By Peter Coons, SVP, Computer Forensics and Collections
Recently it was announced that a number of Yahoo! accounts were compromised. A few weeks ago it was LinkedIn. Is anyone safe? The answer is no. One would think that companies like Yahoo! and LinkedIn have the best and the brightest working for them to protect their customers’ data. The fact is there are some pretty smart hackers out in cyberspace. It’s like Mt. Everest—they hack “because it’s there.” It is a never-ending skirmish between the white hats and the black hats. In the Yahoo! incident the hackers posted online the usernames and passwords to over 400,000 accounts!
If your firm uses online document review tools to access sensitive client data you need to think about security. Yes, you need to think about the provider you are using but the first line of defense is your password.
A CNet article reported that the most popular password posted by the hackers in the Yahoo! incident was 123456 – and there were 2,295 instances.
So if someone has a strong password it can’t be hacked? Not exactly. Look at the LinkedIn and Yahoo! situations. However, it is easier to guess “123456” or “p@ssword” than “34rTYu!!uRew@$rGB”.
Attorneys need only to look to ABA Rule 1.6—Confidentiality of Information that boils down to a simple requirement that attorneys must maintain confidentiality of information relating to a client’s representation. Based on this Rule it can be argued that attorneys have a professional responsibility to use strong passwords for sites that contain client data and/or attorney work product.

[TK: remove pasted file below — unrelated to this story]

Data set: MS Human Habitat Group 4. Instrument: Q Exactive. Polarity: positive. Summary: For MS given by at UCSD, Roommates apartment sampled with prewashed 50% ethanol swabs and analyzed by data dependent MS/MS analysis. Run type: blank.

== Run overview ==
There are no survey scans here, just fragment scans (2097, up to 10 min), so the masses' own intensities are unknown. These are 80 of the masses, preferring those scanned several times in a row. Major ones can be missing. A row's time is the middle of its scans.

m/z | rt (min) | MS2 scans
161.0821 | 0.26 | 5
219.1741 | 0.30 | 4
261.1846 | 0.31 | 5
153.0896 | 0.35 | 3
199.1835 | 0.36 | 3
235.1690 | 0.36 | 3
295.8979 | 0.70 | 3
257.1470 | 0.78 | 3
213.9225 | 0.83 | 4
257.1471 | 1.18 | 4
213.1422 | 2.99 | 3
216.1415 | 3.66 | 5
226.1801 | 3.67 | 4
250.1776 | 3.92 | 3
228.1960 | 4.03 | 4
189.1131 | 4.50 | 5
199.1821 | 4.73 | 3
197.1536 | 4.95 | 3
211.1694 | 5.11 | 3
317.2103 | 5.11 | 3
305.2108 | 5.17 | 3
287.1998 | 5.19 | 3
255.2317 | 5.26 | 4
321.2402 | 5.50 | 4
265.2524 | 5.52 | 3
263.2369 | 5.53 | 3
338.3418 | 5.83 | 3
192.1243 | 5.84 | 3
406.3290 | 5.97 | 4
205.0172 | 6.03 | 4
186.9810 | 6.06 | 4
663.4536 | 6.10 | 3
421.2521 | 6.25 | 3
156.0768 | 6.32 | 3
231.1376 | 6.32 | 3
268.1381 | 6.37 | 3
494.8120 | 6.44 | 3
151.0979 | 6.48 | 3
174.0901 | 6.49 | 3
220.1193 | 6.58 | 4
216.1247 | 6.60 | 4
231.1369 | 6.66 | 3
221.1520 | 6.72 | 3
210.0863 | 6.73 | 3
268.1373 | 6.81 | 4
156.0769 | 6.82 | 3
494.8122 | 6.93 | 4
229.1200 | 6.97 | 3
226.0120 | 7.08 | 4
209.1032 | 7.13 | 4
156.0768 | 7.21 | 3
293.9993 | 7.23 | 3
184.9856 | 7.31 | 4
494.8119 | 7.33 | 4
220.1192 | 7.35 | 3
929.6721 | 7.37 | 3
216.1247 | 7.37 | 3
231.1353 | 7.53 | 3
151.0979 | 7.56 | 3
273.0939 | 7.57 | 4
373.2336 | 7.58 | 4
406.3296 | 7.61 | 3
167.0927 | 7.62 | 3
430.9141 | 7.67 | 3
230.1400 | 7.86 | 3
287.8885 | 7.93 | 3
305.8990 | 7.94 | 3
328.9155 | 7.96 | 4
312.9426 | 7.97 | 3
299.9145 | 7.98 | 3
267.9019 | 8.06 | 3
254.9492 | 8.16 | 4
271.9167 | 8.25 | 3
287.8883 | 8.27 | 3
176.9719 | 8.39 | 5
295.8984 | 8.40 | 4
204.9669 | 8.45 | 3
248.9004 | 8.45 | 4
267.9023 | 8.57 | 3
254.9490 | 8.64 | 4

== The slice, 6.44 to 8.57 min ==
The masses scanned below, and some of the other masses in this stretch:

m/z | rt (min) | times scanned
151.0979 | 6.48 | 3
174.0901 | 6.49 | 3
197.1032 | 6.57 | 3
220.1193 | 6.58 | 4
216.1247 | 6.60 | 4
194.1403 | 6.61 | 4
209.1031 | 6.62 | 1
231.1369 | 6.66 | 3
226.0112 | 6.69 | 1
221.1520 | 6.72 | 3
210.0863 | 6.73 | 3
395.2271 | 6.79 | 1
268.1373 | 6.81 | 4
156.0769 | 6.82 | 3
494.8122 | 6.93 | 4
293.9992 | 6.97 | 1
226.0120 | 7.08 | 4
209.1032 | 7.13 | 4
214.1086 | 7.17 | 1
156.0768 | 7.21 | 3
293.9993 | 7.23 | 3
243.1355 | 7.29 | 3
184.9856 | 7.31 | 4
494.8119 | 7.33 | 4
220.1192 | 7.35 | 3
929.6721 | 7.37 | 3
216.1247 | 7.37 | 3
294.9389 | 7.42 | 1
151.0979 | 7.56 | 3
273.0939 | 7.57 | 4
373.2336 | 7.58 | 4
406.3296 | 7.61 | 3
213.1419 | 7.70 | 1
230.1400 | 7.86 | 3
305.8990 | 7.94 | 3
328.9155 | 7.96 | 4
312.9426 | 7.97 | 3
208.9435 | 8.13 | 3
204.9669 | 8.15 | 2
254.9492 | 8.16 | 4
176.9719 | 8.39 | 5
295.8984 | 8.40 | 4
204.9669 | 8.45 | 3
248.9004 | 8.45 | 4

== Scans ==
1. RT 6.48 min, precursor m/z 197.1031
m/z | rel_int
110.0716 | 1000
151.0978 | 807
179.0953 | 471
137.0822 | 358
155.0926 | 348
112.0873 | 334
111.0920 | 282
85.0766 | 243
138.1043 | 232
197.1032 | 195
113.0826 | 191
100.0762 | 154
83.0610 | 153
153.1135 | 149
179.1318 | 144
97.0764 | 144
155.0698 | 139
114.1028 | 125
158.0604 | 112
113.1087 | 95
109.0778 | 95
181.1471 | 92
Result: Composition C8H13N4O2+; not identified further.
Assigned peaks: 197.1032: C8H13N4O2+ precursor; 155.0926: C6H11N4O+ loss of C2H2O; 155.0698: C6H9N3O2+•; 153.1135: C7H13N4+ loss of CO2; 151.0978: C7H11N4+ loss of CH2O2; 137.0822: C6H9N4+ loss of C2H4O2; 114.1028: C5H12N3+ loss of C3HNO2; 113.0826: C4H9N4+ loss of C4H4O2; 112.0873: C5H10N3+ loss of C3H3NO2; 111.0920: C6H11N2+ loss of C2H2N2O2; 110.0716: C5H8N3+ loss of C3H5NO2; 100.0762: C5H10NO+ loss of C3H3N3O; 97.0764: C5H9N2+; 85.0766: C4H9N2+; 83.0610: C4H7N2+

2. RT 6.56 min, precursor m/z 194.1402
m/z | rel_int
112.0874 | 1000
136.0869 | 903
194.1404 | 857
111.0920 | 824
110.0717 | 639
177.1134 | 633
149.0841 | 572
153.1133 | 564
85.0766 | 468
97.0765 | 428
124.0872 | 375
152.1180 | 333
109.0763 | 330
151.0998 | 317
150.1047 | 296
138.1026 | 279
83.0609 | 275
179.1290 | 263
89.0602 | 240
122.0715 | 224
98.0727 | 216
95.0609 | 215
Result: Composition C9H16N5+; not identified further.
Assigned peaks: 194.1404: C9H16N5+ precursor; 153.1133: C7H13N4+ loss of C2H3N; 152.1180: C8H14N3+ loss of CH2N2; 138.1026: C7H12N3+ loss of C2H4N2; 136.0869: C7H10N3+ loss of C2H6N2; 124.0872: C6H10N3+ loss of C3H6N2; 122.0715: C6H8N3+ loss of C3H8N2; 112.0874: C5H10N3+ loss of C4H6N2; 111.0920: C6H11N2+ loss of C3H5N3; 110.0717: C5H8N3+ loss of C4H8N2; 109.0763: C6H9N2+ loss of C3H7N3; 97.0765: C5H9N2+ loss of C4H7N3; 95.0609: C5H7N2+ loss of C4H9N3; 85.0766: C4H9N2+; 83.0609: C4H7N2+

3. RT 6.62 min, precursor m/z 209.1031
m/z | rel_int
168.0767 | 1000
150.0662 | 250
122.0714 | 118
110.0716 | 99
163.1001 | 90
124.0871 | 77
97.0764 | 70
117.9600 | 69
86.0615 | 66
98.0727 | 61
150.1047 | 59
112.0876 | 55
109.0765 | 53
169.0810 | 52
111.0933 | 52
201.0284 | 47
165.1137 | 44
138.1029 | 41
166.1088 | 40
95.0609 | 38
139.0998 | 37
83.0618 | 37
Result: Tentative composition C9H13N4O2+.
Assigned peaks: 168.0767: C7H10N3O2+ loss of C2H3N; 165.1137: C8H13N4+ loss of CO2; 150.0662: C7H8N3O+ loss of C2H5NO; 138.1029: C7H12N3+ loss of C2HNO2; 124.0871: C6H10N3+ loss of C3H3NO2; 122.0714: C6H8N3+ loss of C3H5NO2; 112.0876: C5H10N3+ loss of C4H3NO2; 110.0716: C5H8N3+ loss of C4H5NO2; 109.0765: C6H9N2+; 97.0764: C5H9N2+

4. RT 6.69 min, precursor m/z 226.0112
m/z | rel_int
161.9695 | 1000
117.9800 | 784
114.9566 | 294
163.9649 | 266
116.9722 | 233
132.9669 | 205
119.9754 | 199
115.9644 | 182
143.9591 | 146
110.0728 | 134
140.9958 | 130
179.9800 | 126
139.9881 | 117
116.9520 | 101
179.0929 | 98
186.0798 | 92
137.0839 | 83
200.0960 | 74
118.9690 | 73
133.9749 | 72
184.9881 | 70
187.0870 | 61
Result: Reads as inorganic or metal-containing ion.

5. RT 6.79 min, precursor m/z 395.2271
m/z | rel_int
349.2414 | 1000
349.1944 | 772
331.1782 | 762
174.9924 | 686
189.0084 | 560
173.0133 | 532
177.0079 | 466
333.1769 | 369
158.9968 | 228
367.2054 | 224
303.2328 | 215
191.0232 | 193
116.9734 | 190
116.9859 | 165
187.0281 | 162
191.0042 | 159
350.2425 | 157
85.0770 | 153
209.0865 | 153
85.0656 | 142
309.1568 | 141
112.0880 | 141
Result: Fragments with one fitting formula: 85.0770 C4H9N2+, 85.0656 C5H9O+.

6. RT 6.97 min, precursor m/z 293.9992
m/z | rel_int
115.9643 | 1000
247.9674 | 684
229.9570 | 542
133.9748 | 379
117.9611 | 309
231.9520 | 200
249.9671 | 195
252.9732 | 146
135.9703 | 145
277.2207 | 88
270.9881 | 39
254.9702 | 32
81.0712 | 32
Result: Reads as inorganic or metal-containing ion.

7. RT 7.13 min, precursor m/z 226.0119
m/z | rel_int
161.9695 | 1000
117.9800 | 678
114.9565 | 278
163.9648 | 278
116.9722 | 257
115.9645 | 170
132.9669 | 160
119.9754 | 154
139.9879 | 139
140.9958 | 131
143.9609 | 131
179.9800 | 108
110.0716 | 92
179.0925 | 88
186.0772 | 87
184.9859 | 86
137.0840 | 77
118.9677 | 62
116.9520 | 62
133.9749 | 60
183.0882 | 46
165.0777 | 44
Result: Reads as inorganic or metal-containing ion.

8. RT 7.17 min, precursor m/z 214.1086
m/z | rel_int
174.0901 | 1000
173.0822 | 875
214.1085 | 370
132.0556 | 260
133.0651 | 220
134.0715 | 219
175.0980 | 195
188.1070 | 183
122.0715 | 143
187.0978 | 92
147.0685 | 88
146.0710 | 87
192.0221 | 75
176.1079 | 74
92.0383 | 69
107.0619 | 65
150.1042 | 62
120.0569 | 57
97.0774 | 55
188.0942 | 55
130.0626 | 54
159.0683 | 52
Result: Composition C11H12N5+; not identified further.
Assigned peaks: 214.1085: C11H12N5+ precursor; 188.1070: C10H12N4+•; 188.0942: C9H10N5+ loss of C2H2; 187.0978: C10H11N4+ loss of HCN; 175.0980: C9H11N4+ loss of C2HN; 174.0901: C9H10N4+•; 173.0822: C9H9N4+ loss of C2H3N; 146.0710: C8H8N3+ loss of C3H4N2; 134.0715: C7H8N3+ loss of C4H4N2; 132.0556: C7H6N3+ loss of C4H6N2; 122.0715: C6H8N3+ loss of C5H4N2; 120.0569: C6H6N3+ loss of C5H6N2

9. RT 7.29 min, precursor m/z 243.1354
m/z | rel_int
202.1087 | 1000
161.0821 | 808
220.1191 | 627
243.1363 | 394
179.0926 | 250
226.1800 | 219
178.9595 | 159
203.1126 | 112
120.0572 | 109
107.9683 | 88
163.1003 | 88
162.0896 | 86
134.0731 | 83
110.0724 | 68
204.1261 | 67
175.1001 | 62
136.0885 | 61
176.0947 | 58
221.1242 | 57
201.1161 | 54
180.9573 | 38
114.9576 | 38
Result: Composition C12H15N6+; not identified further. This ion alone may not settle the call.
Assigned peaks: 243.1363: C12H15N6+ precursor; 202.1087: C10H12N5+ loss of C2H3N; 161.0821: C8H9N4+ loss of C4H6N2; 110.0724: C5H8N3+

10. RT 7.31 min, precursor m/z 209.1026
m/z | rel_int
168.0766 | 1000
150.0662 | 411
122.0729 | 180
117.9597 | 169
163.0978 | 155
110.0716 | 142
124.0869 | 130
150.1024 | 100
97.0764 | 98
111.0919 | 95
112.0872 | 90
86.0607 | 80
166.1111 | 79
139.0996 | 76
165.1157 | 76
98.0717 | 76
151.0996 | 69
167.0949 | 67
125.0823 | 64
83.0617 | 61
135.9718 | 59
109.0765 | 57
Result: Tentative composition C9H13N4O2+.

You must be thinking that all attorneys know this and of course use strong passwords. A recent investigation of the LinkedIn scandal suggests otherwise.
Go to this site to see if your LinkedIn password was hacked – https://lastpass.com/linkedin/
That is what the writers C&W Security Blawg did and they put in the names of the top 40 law firms. They found that at least one account that was compromised had the following passwords (partial list – full list of findings in link above):
I hope none of these were your passwords!
If you think you might be among those with unsafe passwords, check out this list of tips for creating “safe” passwords.
•Use passwords with eight or more characters.
•Try to include upper and lowercase letters in your passwords.
•Also include numbers and symbols such as &, !, #, @, % when possible.
•Use different passwords for each account.
Better yet use a trick that I like when creating passwords. Use a phrase and then convert it to a password. For example, the phrase “I think my kids are number one” could translate into “IthinkmkR#1”. Is it perfect? No. Is it better than 123456? Yes.